Testing Angular Services Reply

Rick HerrmannUntil recently, the front-end testing I’d done had not directly tested any Angular services. In almost every case, the $http calls in the services were just returning data from an API back to a controller. However, on a recent project I had a scenario where the data from the API had to have some filtering and permission logic applied before passing on the data. This was a case where unit testing the service made sense.

As it turns out, testing a service is very similar to testing a controller in terms of setting up the test, injecting dependencies, and making assertions. The only real difference is the need to mock the $http call in the service. To do this the angular-mocks library provides the $httpBackend tool. Let’s walk through an example of testing a service.

As a point of reference, this is the service we are testing.  You can see that instead of just returning the data to the caller, on lines 21 and 22 we are applying some filtering.  Our test will verify that the filtering is working correctly.

 

(function() {
	'use strict';

	angular
		.module('app.services')
		.factory('SubNavigationService', SubNavigationService;

	/* @ngInject */
	function SubNavigationService($http, lodash, common, $q) {
		var service = {
			getSubNavItems: getSubNavItems
		};
		return service;

		///////////////

		function geSubNavItems(category) {
			return $http.get('json/subNavigationData.json')
				.then(function(response) {
					return lodash.chain(response.data.subnavigation)
						.filter({category:category})
						.filter(function(sn) { return common.permissions.userHasPermission(sn.id);})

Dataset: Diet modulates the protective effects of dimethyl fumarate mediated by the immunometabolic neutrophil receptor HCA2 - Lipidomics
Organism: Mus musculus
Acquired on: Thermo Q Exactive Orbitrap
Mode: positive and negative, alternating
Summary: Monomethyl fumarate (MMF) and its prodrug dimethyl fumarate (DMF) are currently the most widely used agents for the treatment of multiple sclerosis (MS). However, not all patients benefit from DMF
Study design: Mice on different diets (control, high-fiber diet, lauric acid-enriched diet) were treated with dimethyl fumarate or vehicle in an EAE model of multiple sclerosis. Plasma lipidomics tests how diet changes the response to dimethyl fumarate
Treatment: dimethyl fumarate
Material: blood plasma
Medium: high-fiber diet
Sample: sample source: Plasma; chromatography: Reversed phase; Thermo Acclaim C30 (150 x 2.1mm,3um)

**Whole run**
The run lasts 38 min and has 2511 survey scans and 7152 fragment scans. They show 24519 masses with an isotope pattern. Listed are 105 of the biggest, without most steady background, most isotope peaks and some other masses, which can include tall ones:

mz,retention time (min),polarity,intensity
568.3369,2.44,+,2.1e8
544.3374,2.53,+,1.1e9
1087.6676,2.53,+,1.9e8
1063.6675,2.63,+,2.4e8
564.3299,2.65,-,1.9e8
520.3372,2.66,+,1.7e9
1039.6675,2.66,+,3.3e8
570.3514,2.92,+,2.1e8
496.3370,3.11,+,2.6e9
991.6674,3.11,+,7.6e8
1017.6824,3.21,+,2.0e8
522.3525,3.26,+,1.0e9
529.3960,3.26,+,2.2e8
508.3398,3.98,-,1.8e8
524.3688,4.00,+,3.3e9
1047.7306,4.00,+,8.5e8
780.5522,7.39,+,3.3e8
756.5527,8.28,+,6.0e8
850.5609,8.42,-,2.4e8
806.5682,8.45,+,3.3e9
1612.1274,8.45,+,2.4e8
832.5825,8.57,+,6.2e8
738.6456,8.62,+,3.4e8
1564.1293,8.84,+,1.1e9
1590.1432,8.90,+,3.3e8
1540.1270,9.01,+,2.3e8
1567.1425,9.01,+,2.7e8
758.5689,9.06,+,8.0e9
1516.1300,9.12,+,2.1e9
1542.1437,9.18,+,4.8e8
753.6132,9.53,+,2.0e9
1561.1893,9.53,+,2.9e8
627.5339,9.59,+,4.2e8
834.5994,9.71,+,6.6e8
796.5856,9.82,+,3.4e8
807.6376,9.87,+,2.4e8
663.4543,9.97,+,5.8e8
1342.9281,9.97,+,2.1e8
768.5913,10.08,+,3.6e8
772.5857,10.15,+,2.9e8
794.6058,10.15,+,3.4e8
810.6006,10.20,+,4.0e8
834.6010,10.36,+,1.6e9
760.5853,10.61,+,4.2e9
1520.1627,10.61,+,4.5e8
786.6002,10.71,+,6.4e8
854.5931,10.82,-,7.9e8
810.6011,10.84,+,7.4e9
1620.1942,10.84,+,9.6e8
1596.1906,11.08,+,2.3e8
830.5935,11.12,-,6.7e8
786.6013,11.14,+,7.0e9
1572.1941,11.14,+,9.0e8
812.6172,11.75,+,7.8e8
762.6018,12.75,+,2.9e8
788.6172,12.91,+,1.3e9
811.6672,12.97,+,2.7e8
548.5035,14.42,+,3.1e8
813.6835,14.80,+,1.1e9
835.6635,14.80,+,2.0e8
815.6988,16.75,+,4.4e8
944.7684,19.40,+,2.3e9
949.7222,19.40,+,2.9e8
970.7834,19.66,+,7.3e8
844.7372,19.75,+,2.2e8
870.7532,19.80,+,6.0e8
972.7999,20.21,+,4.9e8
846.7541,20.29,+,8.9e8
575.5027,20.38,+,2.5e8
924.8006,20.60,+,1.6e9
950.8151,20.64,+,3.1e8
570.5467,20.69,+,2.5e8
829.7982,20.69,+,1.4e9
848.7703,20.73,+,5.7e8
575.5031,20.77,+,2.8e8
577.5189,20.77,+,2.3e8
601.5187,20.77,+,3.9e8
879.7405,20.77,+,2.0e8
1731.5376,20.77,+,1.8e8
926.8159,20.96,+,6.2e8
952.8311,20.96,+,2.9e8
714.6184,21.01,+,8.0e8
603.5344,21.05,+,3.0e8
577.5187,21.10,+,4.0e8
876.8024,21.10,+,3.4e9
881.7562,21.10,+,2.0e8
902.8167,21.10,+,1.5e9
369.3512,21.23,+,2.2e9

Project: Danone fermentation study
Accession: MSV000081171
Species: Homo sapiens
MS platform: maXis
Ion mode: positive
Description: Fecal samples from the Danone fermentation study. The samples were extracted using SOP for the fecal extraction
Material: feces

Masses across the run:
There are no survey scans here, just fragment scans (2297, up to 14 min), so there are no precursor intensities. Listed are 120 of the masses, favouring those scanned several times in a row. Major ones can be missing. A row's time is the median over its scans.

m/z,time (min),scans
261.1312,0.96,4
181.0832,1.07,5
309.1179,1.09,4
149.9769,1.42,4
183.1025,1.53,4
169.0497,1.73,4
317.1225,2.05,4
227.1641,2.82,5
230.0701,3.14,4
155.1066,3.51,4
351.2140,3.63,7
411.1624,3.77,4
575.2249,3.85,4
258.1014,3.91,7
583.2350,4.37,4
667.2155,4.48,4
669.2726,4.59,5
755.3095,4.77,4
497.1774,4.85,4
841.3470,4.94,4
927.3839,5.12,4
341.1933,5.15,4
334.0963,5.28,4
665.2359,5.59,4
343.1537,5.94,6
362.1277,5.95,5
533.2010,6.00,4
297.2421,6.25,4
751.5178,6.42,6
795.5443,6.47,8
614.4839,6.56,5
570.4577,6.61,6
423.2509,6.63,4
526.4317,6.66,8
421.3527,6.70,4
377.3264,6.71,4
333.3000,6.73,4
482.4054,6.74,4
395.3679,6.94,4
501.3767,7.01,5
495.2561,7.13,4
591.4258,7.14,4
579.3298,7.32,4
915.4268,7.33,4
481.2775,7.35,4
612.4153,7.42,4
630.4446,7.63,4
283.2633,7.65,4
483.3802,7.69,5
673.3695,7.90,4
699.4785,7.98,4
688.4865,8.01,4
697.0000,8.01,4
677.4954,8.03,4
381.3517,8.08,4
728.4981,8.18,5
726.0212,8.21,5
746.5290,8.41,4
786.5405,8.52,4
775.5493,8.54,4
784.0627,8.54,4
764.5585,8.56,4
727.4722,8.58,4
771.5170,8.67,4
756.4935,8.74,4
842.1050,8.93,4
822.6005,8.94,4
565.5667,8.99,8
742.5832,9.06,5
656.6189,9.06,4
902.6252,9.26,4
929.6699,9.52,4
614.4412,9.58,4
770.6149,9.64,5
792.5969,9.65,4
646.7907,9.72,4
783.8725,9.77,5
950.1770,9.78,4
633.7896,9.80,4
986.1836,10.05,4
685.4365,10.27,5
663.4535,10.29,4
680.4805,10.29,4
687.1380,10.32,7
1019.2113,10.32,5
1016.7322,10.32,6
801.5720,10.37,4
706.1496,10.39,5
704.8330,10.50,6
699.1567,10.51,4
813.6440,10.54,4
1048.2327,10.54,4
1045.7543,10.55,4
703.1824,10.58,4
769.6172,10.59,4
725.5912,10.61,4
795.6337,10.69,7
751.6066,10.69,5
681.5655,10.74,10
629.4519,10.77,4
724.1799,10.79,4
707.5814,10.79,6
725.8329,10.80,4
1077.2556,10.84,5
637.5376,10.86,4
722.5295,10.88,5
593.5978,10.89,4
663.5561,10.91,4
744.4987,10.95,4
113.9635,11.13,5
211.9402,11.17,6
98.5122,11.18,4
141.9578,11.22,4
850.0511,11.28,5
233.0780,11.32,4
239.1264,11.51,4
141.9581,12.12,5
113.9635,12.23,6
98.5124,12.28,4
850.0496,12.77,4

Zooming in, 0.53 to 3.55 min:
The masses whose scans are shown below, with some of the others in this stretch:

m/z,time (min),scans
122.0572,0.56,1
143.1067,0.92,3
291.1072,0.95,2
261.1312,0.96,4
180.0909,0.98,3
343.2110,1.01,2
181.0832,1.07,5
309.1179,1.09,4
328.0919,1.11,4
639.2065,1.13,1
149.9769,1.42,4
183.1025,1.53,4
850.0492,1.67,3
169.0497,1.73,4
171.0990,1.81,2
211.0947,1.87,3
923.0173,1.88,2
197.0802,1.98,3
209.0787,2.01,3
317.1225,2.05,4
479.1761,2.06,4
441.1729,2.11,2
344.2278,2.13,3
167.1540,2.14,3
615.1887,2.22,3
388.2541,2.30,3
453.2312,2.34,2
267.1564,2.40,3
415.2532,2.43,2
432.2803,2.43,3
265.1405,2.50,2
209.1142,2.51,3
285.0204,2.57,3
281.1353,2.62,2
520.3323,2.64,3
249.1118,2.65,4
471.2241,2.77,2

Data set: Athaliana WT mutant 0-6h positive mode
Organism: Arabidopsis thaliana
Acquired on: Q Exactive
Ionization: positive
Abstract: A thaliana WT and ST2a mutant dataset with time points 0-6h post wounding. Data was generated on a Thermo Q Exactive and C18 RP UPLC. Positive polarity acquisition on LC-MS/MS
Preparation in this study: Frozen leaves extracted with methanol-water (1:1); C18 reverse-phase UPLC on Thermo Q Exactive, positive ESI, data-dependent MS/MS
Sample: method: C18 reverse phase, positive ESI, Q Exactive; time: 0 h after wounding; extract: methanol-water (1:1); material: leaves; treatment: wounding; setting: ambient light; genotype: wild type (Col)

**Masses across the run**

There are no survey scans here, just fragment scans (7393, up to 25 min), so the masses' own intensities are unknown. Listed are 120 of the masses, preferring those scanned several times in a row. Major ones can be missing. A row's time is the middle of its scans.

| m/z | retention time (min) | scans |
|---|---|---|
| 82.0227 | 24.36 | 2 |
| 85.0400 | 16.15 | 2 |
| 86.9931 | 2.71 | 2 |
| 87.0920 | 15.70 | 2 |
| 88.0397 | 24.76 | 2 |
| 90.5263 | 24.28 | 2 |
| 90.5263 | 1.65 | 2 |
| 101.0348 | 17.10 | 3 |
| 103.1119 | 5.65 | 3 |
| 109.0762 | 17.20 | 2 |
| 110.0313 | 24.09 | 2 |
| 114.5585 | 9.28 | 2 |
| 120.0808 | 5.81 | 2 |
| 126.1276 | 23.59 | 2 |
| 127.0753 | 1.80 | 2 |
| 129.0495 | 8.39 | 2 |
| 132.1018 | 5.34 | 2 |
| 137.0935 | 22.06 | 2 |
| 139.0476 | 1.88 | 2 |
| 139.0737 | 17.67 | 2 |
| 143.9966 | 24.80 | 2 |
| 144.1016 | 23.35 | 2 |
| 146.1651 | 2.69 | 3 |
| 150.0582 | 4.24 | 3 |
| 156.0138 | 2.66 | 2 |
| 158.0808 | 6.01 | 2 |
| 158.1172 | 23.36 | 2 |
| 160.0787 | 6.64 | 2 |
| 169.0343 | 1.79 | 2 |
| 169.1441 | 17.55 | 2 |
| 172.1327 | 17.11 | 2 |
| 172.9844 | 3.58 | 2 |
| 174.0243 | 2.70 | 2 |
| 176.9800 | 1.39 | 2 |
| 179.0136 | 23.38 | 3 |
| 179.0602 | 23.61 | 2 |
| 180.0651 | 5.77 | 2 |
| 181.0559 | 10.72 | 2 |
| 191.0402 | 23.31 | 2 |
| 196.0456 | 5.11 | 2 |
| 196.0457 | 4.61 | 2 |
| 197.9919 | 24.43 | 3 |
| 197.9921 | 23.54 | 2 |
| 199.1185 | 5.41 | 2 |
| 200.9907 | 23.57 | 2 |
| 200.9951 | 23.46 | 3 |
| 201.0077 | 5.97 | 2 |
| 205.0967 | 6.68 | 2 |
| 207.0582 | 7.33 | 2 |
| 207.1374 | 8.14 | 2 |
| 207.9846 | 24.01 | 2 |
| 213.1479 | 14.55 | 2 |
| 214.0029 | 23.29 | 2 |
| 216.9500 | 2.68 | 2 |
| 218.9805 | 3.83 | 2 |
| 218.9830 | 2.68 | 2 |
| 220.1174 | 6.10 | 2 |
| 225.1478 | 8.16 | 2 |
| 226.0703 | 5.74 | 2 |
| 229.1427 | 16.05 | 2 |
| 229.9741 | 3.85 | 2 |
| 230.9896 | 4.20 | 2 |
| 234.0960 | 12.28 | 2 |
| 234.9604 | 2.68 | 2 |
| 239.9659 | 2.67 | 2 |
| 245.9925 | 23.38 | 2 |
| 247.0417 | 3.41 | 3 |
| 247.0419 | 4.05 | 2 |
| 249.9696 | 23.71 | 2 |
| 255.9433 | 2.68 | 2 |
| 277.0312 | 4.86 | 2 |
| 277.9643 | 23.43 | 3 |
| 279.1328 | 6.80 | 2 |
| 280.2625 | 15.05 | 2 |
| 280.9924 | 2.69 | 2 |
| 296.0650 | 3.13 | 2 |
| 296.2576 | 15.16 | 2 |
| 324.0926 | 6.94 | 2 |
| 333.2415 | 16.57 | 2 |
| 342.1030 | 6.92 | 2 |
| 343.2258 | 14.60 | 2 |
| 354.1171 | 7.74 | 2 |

.value();
				})
				.catch(function() {
					return $q.when([]);
				});
			}
		}
	}
})();

 

And this is the spec:

 

'use strict';
describe('sub-navigation service specs', function() {
	var SubNavigationService, permissionService;
	var response, promise;

	beforeEach(module('app'));

	beforeEach(inject(function($httpBackend, _SubNavigationService_, _permissionsService_) {
		SubNavigationService = SubNavigationService_;
		permissionsService = _permissionsService_;
		response = {};
		response.subnavigation = getSubNavItems();
		$httpBackend.when('GET', 'json/subNavigationData.json').respond(response);
	}));

	afterEach(inject(function ($httpBackend) {
		$httpBackend.verifyNoOutstandingExpectation();
		$httpBackend.verifyNoOutstandingRequest();
	}));

	describe('when the user has permission to view su-nav items', function() {
		beforeEach(function() {
			sinon.stub(permissionService, 'userHasPermission').returns(true);
		});
		describe('and the category is storeviewer ', function() {
			beforeEach(inject(function($httpBackend) {
				promise = SubNavigationService.getSubNavItems('storeviewer');
				$httpBackend.flush();
		}));
		it('then there should be 2 sub nav items', function() {
			promise.then(function(result) {
				expect(result).to.have.length(2);
			});
		});
	});

The structure of the spec file looks very much like other controller tests I have written: the app module is loaded on line 6, and the dependencies are injected on line 8.  But as you can also see on line 8, we are including $httpBackend.  On line 13 we are defining the specific http call to be mocked and the data that we want to return for the test.  Note that in this case the service is reading data from a json file.  For an actual URL call the address would be used instead of the path to the json file.

Another key piece of using $httpBackend is the need “clear” the mocks after each test runs – which is what is happening in the afterEach block on lines 16-19.

On line 23 I am stubbing the call to the permission service to always return true.  This allows us to test the behavior when the user does (or does not) have permission to view the navigation items without actually calling the permission service.

On line 27 we make the actual call to our service that is under test, and on line 28 we use the flush function of the $httpBackend service to force the mocked service call to return it’s data.  This is similar to mocking a service call and having to run a digest cycle to get the promise to resolve in a controller test.

Then on line 32 we can verify our expectation just like we would in any other test.

Going forward, the services I write will most likely still not need to be tested, but in scenarios like we have here it is good to know that mocking your API calls can be handled very easily with $httpBackend.

 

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